He smiled. “If they had not done it already . . . they had it on their bucket list of to-do”s. EVERYONE of them.”
A consultant friend was doing training for a large national oil industry client. The client had hired several hundred engineers of various sorts and flavors (chemical, electrical, mechanical) and they were going through a twelve week on-boarding class. The “getting to know you” session was in full swing when the consultant experienced the Making-A-Dent-In-The-Universe observation.
“Every one of this group of one hundred plus engineers had taken a year out of their career pursuits to contribute to 3rd World countries challenges. They had traveled overseas to help build water plants, or to make bridges, and dozens of other pursuits. Those who had not, already had it on their to-do list.”
The younger generation of potential association membership wants something more than to “Just Join.”
Associations are looking at long term membership growth with a cautious and wary eye. The sweet spot of association membership, those Baby Boomers who are at the core of membership and leadership are starting to phase out of participation. The Generation X & Y, the “Millennials” are not showing the same enthusiasm for joining.
Who is getting the next generation to join and participate?
Those associations who:
1. Have two distinct marketing messages to the two large demographic groups (over 40 yrs and under)
2. Have actual programs and activities that allow the younger membership to contribute, to give back to community. These “make a dent” activities are more than show, they are serious minded goals and objectives that call for real commitment and work by those involved. If results are NOT seen and measured, then it is often seen as a publicity stunt and the Millennials can smell those a mile away.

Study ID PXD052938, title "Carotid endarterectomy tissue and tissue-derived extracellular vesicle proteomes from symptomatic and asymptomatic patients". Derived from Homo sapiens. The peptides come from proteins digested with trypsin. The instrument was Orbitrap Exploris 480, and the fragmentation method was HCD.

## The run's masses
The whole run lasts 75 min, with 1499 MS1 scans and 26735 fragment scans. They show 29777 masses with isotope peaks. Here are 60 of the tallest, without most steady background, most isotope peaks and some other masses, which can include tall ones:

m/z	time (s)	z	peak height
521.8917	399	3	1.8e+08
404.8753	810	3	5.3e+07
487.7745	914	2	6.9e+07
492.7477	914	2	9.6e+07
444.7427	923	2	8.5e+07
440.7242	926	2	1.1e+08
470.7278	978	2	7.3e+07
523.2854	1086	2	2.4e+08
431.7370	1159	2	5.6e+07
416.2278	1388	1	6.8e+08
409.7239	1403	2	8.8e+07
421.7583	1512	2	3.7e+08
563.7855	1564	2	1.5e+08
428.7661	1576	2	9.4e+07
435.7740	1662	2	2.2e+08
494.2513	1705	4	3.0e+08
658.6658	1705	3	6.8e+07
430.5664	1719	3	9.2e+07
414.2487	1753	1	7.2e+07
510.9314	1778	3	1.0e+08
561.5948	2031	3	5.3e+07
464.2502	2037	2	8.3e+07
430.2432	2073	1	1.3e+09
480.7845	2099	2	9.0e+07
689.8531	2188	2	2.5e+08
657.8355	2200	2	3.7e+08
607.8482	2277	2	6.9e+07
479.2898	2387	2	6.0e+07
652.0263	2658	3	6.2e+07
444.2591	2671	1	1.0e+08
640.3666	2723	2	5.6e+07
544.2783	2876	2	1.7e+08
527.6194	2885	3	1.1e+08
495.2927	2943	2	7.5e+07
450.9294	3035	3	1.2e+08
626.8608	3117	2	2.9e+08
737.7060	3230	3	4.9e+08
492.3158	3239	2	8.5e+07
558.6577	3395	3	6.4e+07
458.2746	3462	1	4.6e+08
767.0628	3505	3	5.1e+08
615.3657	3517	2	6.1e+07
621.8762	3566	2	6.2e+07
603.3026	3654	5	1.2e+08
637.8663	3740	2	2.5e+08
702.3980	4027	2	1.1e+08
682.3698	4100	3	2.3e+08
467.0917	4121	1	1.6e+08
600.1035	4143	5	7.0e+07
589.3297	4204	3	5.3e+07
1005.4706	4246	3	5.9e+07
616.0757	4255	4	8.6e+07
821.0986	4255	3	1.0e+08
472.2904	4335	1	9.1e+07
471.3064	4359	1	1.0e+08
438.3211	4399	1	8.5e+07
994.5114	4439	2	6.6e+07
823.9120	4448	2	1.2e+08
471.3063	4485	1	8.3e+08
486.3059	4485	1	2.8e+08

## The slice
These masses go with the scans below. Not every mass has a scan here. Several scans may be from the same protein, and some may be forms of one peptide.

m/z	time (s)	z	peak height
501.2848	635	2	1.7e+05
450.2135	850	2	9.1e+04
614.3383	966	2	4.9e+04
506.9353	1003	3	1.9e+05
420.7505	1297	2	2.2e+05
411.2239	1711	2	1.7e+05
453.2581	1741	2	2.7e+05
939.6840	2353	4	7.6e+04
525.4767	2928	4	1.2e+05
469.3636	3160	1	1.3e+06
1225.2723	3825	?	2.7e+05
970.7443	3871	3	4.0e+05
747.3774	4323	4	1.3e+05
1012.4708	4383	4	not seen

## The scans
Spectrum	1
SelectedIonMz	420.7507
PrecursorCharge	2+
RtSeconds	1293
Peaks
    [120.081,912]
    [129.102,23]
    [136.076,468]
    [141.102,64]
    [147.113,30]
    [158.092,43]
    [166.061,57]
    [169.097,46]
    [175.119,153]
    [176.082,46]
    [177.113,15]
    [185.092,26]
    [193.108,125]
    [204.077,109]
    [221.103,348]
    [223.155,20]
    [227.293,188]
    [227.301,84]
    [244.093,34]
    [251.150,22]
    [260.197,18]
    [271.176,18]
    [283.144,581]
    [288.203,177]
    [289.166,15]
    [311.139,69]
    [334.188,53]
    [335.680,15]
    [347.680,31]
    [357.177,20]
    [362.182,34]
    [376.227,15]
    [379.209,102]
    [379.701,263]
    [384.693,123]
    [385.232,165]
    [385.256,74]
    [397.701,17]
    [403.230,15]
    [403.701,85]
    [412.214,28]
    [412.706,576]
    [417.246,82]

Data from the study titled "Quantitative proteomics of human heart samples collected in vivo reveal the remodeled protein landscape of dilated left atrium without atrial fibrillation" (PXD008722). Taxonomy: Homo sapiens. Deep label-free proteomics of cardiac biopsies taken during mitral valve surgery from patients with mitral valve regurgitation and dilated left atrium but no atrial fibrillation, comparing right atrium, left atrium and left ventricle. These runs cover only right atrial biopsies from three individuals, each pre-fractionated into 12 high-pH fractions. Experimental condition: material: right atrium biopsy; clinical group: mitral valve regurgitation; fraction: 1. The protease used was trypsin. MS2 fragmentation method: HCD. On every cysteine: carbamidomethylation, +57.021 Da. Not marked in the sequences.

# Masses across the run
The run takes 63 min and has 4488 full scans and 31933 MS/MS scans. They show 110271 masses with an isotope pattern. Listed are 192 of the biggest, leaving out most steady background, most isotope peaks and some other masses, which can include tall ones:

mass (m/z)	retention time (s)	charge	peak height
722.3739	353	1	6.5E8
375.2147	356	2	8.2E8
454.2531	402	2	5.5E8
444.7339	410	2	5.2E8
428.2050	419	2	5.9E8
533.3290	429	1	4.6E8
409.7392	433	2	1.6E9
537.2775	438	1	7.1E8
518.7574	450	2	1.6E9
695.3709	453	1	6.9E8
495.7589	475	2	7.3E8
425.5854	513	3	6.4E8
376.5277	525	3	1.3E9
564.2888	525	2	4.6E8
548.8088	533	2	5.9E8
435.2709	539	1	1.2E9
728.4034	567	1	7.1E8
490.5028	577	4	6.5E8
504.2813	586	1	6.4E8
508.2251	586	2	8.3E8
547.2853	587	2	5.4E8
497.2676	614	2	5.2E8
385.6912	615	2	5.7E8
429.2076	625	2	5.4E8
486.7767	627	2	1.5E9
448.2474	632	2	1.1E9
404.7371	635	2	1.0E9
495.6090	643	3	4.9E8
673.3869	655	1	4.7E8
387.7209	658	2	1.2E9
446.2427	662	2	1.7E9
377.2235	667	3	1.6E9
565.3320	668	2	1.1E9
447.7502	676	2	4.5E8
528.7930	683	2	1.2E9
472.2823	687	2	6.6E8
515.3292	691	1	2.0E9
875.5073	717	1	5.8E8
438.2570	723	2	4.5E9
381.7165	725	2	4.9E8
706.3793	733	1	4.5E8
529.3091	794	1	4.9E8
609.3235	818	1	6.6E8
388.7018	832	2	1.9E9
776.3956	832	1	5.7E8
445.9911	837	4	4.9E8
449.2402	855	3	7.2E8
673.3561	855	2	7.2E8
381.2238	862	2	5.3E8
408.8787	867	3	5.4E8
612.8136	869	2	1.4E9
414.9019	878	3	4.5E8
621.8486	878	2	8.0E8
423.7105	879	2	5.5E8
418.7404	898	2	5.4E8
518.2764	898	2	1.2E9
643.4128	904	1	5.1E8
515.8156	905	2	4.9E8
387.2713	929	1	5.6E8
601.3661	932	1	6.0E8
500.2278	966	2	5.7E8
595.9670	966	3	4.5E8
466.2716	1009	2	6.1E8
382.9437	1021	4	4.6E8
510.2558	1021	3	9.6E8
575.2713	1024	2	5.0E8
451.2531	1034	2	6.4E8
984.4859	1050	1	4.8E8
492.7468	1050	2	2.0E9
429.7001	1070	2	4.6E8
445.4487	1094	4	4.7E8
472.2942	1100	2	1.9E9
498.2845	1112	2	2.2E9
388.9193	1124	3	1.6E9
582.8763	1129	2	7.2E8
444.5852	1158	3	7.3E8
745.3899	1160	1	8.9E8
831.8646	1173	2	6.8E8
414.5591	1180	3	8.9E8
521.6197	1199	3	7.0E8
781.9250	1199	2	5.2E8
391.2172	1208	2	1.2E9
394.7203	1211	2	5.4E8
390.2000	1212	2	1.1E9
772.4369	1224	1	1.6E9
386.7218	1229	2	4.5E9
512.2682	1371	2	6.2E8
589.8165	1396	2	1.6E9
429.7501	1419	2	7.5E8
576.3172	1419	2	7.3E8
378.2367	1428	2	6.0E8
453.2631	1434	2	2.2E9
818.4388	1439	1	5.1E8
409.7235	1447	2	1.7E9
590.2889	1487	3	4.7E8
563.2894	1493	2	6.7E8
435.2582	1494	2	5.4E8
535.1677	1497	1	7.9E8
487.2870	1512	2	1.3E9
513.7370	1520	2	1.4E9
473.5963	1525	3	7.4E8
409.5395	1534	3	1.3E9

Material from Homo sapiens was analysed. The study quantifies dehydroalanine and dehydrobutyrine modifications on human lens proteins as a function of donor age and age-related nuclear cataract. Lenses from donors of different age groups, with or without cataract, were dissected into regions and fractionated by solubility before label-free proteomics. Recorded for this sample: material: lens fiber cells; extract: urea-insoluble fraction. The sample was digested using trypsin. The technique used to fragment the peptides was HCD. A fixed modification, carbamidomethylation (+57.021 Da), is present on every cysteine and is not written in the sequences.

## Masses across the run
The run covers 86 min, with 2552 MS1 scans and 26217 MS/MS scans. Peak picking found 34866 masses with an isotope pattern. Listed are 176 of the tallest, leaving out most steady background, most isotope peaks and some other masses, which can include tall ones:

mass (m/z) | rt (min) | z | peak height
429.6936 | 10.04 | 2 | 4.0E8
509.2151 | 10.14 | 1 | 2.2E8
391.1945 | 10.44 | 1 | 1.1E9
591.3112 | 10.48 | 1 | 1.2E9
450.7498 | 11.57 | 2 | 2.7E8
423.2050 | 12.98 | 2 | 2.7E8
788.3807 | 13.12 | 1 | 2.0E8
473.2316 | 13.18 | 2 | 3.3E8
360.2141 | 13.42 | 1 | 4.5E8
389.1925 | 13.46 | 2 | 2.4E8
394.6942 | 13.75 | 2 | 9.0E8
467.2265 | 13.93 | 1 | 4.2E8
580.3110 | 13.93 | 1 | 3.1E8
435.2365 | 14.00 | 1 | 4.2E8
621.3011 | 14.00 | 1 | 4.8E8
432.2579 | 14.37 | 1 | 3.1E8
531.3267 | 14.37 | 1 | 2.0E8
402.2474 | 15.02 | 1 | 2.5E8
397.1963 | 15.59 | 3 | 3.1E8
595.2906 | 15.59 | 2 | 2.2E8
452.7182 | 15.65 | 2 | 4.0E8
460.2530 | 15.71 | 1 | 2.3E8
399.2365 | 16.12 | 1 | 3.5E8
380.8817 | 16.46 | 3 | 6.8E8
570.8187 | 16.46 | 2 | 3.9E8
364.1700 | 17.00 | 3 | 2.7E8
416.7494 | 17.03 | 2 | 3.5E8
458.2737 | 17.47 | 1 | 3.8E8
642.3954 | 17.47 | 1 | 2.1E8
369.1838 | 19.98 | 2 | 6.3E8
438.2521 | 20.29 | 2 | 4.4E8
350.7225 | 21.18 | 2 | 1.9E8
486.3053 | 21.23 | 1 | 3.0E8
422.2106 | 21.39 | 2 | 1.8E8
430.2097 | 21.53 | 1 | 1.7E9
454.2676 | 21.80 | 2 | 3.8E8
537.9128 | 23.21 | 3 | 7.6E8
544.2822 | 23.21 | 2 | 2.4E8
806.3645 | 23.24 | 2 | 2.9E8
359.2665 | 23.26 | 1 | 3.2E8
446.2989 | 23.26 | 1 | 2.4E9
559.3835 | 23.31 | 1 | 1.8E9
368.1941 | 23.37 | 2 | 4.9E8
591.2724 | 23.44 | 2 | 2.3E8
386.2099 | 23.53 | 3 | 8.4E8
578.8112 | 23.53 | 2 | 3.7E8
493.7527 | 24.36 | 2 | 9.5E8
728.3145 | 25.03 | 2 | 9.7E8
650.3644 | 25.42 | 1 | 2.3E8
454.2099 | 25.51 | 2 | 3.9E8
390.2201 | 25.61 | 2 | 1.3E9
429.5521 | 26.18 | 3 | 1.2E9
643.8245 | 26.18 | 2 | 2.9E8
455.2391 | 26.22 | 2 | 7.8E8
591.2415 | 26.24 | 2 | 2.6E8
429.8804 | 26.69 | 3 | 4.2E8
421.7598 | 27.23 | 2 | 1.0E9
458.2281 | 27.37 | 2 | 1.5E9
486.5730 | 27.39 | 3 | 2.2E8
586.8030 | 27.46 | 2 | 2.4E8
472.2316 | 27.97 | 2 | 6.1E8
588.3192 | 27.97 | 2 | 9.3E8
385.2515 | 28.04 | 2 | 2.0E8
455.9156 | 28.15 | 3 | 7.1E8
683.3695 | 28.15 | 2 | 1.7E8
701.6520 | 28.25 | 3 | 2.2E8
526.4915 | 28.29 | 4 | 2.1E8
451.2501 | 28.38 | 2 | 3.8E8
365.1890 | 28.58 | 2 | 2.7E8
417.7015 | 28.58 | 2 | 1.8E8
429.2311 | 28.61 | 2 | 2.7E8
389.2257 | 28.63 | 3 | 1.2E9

3. Programming and events must:
1.) Show a return on investment
2.) Develop leadership skills of those who are participants.
4. Quit fighting technology. If you are asking attendees to “turn off your phones” then you are guilty of serious crimes against the Millennials. Instead you need to be rewarding those who bring technology into your association events, and leadership. How? That is another article.
5. Quit marketing the same old way. If many of your association presentations are being done by your own members, then shun the inbreeding of information. To get the Millennials to join the association you are going to have market differently.
6. You are also going to have to start searching out and finding the new breed of presenter who is educational, entertaining and who creates a highly interactive program. Said Mark Twain, “it is a horrible death . . . to be talked to death.”
While presenting recently at one state Society of Association Executives, the author observed the meeting planner facilitate a group activity that built stuffed teddy bears for children who had experienced a recent natural catastrophe. The participation started slow, but once everyone figured out how to build the bears and realized the ultimate service it was going to provide the unfortunate, the involvement was overwhelming.
The future is coming for association management and the light at the end of the tunnel is another train. If your next Friday finds you doing the same things you were a week ago, chances are you “need to get out more,” to turn up the dial on innovation and creativity. Those who are intimidated by the challenges of tomorrow, who vice grip the Status Quo will get run over by that train in the tunnel. Throw the switch and move onto other tracks.